• Continuous improvement with regard to environmental performance
  • implementation of measures to reduce environmental risks
  • Compliance with legal and other (binding) obligations
  • ...

These requirements are currently implemented consistently by almost 350,000 standard users worldwide (ISO Survey 2020) - and definitely have a positive impact on sustainable development and the achievement of global climate targets.

ISO 14001 also meets SDG 14 and SDG 15

The well-known environmental standard ISO 14001 also meets two other global sustainability goals:

SDG14: Life under water and SDG 15: Life on land


Both Sustainable Development Goals can also be linked to the requirements of ISO 14001. This is because effective environmental management goes far beyond climate protection. The protection of water (oceans, lakes, rivers), flora and fauna, and terrestrial ecosystems such as forests, meadows and moors is also firmly anchored in the environmental standard. Given that oceans and large areas of forest and extensive peatlands are effectiveCO2 sinks , their protection is also an important issue in the fight against climate change.

A strong team: SDG and ISO 14001

To a certain extent, ISO 14001 can support the UN's global sustainability goals. In principle, this also applies to other members of the ISO 14000 series of standards, e.g. ISO 14064 (greenhouse gas emissions, climate management). However, the question remains as to what scope the environmental standard can ultimately be expected to have in the fight against climate change. Ultimately, its contribution depends heavily on the commitment and the concrete circumstances of the applying company.

"ISO 14001 can support the UN's global sustainability goals."

Companies that accept this responsibility focus on systematically improving their own environmental performance in line with socio-economic needs, and thus engage in credible environmental management. ISO 14001 provides the necessary framework for this, regardless of a company's size, type, location or stage of development. With an ISO 14001 certificate, companies demonstrate to their customers, partners and interested parties that they bear responsibility for the environment and align their activities accordingly - thus also contributing to the United Nations SDGs.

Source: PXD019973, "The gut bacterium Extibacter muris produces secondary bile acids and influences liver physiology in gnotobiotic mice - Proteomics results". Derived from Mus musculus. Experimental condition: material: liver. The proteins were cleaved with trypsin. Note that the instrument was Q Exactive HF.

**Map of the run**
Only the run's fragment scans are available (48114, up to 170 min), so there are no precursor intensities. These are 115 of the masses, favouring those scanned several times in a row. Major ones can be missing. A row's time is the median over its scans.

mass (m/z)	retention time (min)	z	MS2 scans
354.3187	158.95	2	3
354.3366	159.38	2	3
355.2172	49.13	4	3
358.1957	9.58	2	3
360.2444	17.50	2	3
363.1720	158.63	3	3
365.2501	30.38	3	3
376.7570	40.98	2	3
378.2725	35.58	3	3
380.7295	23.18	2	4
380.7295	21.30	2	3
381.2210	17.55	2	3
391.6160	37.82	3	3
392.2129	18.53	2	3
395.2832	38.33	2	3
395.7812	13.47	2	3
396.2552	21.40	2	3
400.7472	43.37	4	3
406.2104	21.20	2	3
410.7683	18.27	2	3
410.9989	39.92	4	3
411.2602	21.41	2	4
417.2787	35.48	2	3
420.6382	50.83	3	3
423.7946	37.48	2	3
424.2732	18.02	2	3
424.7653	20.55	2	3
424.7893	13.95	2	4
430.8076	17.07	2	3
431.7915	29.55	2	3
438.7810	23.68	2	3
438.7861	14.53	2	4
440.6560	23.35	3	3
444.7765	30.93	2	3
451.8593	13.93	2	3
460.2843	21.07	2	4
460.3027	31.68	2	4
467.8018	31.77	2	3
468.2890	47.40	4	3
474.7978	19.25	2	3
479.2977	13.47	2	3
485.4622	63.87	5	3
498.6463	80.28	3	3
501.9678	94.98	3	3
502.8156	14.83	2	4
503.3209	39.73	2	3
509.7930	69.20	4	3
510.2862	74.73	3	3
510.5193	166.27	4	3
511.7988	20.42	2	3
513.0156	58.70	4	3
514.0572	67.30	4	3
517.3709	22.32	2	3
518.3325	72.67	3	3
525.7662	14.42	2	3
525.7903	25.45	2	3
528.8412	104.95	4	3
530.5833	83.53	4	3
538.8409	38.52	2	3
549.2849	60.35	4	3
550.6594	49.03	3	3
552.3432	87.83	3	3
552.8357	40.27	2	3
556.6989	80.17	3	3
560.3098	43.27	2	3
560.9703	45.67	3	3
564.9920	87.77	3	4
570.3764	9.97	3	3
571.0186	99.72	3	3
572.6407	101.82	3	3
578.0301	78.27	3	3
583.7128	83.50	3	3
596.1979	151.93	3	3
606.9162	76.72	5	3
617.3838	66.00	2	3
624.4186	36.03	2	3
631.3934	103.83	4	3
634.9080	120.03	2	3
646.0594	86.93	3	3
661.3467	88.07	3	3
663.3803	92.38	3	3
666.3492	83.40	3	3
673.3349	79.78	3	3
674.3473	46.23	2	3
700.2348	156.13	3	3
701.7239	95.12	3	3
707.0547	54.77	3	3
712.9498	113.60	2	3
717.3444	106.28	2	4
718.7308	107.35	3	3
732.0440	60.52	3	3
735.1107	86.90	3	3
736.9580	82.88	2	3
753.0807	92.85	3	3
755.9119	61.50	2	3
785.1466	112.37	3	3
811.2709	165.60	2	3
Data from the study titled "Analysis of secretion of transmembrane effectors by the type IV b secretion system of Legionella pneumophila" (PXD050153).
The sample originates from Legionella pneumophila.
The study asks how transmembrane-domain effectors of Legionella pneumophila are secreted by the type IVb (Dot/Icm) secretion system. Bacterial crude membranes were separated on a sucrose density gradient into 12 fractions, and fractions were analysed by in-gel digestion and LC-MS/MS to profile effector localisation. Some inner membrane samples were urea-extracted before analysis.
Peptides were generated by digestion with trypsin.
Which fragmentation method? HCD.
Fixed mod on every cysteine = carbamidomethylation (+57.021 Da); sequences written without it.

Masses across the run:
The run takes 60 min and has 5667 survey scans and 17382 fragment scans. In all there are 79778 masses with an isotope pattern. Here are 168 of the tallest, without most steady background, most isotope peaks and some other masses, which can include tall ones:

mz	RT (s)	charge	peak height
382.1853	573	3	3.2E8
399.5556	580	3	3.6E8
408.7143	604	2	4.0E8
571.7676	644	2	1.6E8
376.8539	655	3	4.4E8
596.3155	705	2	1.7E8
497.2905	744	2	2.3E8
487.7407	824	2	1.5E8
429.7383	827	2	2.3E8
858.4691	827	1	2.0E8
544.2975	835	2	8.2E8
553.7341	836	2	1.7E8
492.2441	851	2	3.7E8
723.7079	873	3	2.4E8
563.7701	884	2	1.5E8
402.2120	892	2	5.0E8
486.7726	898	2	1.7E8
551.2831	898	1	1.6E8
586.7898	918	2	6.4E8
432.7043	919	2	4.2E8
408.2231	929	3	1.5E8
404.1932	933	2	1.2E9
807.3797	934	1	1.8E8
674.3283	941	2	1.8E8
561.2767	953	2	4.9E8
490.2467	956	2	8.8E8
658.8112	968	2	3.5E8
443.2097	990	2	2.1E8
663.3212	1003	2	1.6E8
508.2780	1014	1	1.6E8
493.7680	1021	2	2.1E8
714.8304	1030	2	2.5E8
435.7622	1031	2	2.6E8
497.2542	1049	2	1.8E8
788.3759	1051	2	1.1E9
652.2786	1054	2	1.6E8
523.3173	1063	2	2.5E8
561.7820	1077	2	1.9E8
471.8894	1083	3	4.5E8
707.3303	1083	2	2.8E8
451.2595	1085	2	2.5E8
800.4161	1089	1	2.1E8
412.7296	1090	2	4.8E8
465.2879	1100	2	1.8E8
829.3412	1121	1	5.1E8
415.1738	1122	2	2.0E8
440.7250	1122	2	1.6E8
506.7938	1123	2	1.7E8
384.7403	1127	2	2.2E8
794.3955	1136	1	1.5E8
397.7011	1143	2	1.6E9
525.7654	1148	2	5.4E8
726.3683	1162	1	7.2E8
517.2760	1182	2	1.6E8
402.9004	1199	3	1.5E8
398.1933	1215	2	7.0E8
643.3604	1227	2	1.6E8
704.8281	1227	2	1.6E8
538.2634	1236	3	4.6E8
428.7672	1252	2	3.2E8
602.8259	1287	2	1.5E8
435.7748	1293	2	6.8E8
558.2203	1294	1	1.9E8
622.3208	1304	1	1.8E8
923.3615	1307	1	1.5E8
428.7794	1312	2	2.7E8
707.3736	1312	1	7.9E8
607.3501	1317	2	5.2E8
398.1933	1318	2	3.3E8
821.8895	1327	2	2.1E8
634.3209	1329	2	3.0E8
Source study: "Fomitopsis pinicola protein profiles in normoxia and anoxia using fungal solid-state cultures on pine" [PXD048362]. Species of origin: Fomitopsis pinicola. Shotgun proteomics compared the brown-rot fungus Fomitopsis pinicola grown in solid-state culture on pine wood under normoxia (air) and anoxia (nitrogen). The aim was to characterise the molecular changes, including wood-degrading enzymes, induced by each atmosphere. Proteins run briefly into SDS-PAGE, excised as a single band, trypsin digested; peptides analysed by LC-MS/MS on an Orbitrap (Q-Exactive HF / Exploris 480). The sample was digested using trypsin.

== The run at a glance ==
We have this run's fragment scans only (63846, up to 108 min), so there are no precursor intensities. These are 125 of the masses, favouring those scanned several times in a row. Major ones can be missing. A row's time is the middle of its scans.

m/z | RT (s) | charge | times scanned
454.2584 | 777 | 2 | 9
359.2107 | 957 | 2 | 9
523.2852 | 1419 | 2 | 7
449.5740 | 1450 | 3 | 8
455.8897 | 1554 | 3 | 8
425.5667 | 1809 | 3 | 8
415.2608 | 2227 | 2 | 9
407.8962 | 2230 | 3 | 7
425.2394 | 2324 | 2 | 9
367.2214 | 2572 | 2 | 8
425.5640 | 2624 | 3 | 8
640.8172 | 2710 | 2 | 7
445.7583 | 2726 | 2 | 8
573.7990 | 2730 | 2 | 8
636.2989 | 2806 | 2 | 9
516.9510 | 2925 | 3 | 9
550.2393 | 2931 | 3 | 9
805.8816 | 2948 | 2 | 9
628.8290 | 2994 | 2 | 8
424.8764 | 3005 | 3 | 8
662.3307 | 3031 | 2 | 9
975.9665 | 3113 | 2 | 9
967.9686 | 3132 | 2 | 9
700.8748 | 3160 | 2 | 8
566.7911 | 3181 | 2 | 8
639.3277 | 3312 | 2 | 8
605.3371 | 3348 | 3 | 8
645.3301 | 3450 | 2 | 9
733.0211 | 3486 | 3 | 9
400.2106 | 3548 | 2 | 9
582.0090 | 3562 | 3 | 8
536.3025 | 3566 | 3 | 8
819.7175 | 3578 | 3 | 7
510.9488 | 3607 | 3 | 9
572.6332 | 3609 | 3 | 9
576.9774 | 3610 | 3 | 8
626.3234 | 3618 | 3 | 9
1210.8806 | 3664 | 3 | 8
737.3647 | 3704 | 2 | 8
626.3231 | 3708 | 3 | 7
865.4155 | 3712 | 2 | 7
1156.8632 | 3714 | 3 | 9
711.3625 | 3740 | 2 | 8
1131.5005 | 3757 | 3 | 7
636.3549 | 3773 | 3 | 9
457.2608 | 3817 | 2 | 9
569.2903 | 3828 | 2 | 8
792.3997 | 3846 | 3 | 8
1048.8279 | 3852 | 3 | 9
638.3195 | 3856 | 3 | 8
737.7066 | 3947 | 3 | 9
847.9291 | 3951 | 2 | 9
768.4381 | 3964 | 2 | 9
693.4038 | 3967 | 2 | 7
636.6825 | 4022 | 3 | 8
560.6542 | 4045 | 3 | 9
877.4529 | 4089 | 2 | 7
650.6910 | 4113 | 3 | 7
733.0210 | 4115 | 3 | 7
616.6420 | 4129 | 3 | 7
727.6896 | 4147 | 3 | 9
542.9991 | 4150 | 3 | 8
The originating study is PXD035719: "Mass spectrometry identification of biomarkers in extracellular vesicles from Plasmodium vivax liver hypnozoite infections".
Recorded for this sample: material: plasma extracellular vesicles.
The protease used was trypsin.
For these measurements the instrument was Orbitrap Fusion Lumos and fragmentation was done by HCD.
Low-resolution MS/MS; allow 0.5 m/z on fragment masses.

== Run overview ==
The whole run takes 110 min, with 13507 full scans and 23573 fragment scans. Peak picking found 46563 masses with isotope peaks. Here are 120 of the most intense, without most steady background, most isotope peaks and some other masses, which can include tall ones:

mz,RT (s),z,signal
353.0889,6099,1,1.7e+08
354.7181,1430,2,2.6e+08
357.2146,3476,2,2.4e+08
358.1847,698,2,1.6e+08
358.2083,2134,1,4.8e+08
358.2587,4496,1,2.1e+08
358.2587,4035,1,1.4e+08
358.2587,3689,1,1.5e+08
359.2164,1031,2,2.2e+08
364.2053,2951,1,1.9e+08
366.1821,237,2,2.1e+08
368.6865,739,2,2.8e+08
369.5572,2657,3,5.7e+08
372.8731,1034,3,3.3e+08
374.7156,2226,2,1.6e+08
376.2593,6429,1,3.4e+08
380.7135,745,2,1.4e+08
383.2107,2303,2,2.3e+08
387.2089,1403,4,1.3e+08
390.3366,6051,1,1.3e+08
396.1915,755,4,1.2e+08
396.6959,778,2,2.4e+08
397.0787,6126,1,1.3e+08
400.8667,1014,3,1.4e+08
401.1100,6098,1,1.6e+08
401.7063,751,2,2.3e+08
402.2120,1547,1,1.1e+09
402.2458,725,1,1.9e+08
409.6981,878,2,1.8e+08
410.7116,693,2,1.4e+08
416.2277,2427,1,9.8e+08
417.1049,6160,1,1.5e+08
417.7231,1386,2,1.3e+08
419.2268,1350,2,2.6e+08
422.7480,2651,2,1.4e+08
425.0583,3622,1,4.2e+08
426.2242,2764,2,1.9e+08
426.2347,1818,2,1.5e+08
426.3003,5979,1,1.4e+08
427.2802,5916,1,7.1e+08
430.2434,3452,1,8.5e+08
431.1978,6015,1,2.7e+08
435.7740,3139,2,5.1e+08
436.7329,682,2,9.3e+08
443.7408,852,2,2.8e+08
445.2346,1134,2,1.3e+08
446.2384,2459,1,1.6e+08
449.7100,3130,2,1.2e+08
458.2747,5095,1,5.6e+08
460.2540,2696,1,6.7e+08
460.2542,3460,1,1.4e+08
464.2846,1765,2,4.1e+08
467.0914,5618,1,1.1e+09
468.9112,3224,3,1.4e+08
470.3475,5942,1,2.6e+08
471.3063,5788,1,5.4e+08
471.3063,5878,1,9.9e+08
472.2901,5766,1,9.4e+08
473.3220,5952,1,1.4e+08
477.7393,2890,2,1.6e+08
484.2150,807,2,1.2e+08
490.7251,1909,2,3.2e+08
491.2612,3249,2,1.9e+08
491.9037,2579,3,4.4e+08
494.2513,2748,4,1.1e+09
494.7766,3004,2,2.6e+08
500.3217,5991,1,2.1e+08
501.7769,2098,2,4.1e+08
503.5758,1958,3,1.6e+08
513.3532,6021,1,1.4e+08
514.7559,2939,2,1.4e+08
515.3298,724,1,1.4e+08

ISO 14001 - A management system for the environment

Achieving good environmental performance requires a company's commitment to the systematic implementation and continuous improvement of an environmental management system (EMS). Standard users are expected to use the requirements to improve environmental performance, achieve environmental objectives, and meet legal and other obligations to which the organization is committed. ISO 14001 was first published in 1996.

ISO 14001:2015 - Environmental management systems - Requirements with guidance for use is available from the ISO website

Since the major revision in 2015, the environmental standard, like all other major management system standards, has the High Level Structure (HLS/common basic structure), which greatly simplifies integration into an existing management system. For a better understanding and support of how to establish, implement, maintain and improve an environmental management system, the ISO 14004 guide is provided.

ISO 14004:2016 - Environmental management systems - General guidelines on implementation I ISO website

DQS: Simply leveraging Quality.

Through an effective, certified environmental management system according to ISO 14001, companies improve operational environmental protection independently and continuously. Risk prevention, compliance with laws and regulations, and increased environmental awareness among employees are further aspects that lead to competitive advantages and contribute to securing the future. And: An internationally recognized certificate from DQS is visible proof that you bear responsibility for the environment.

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Certification according to ISO 14001

How much effort do you have to put into having your environmental management system certified according to ISO 14001? Get information free of charge and without obligation.

Trust and expertise

Our texts are written exclusively by our in-house experts for management systems and auditors of many years. If you have any questions for the author, please feel free to contact us.

Altan Dayankac

Global Program Manager and Senior Sustainability Manager of DQS Group and international expert on numerous sustainability, climate, environmental, and occupational safety topics. Altan Dayankac also contributes his expertise as an author and moderator to HSE and sustainability committees and at various professional events.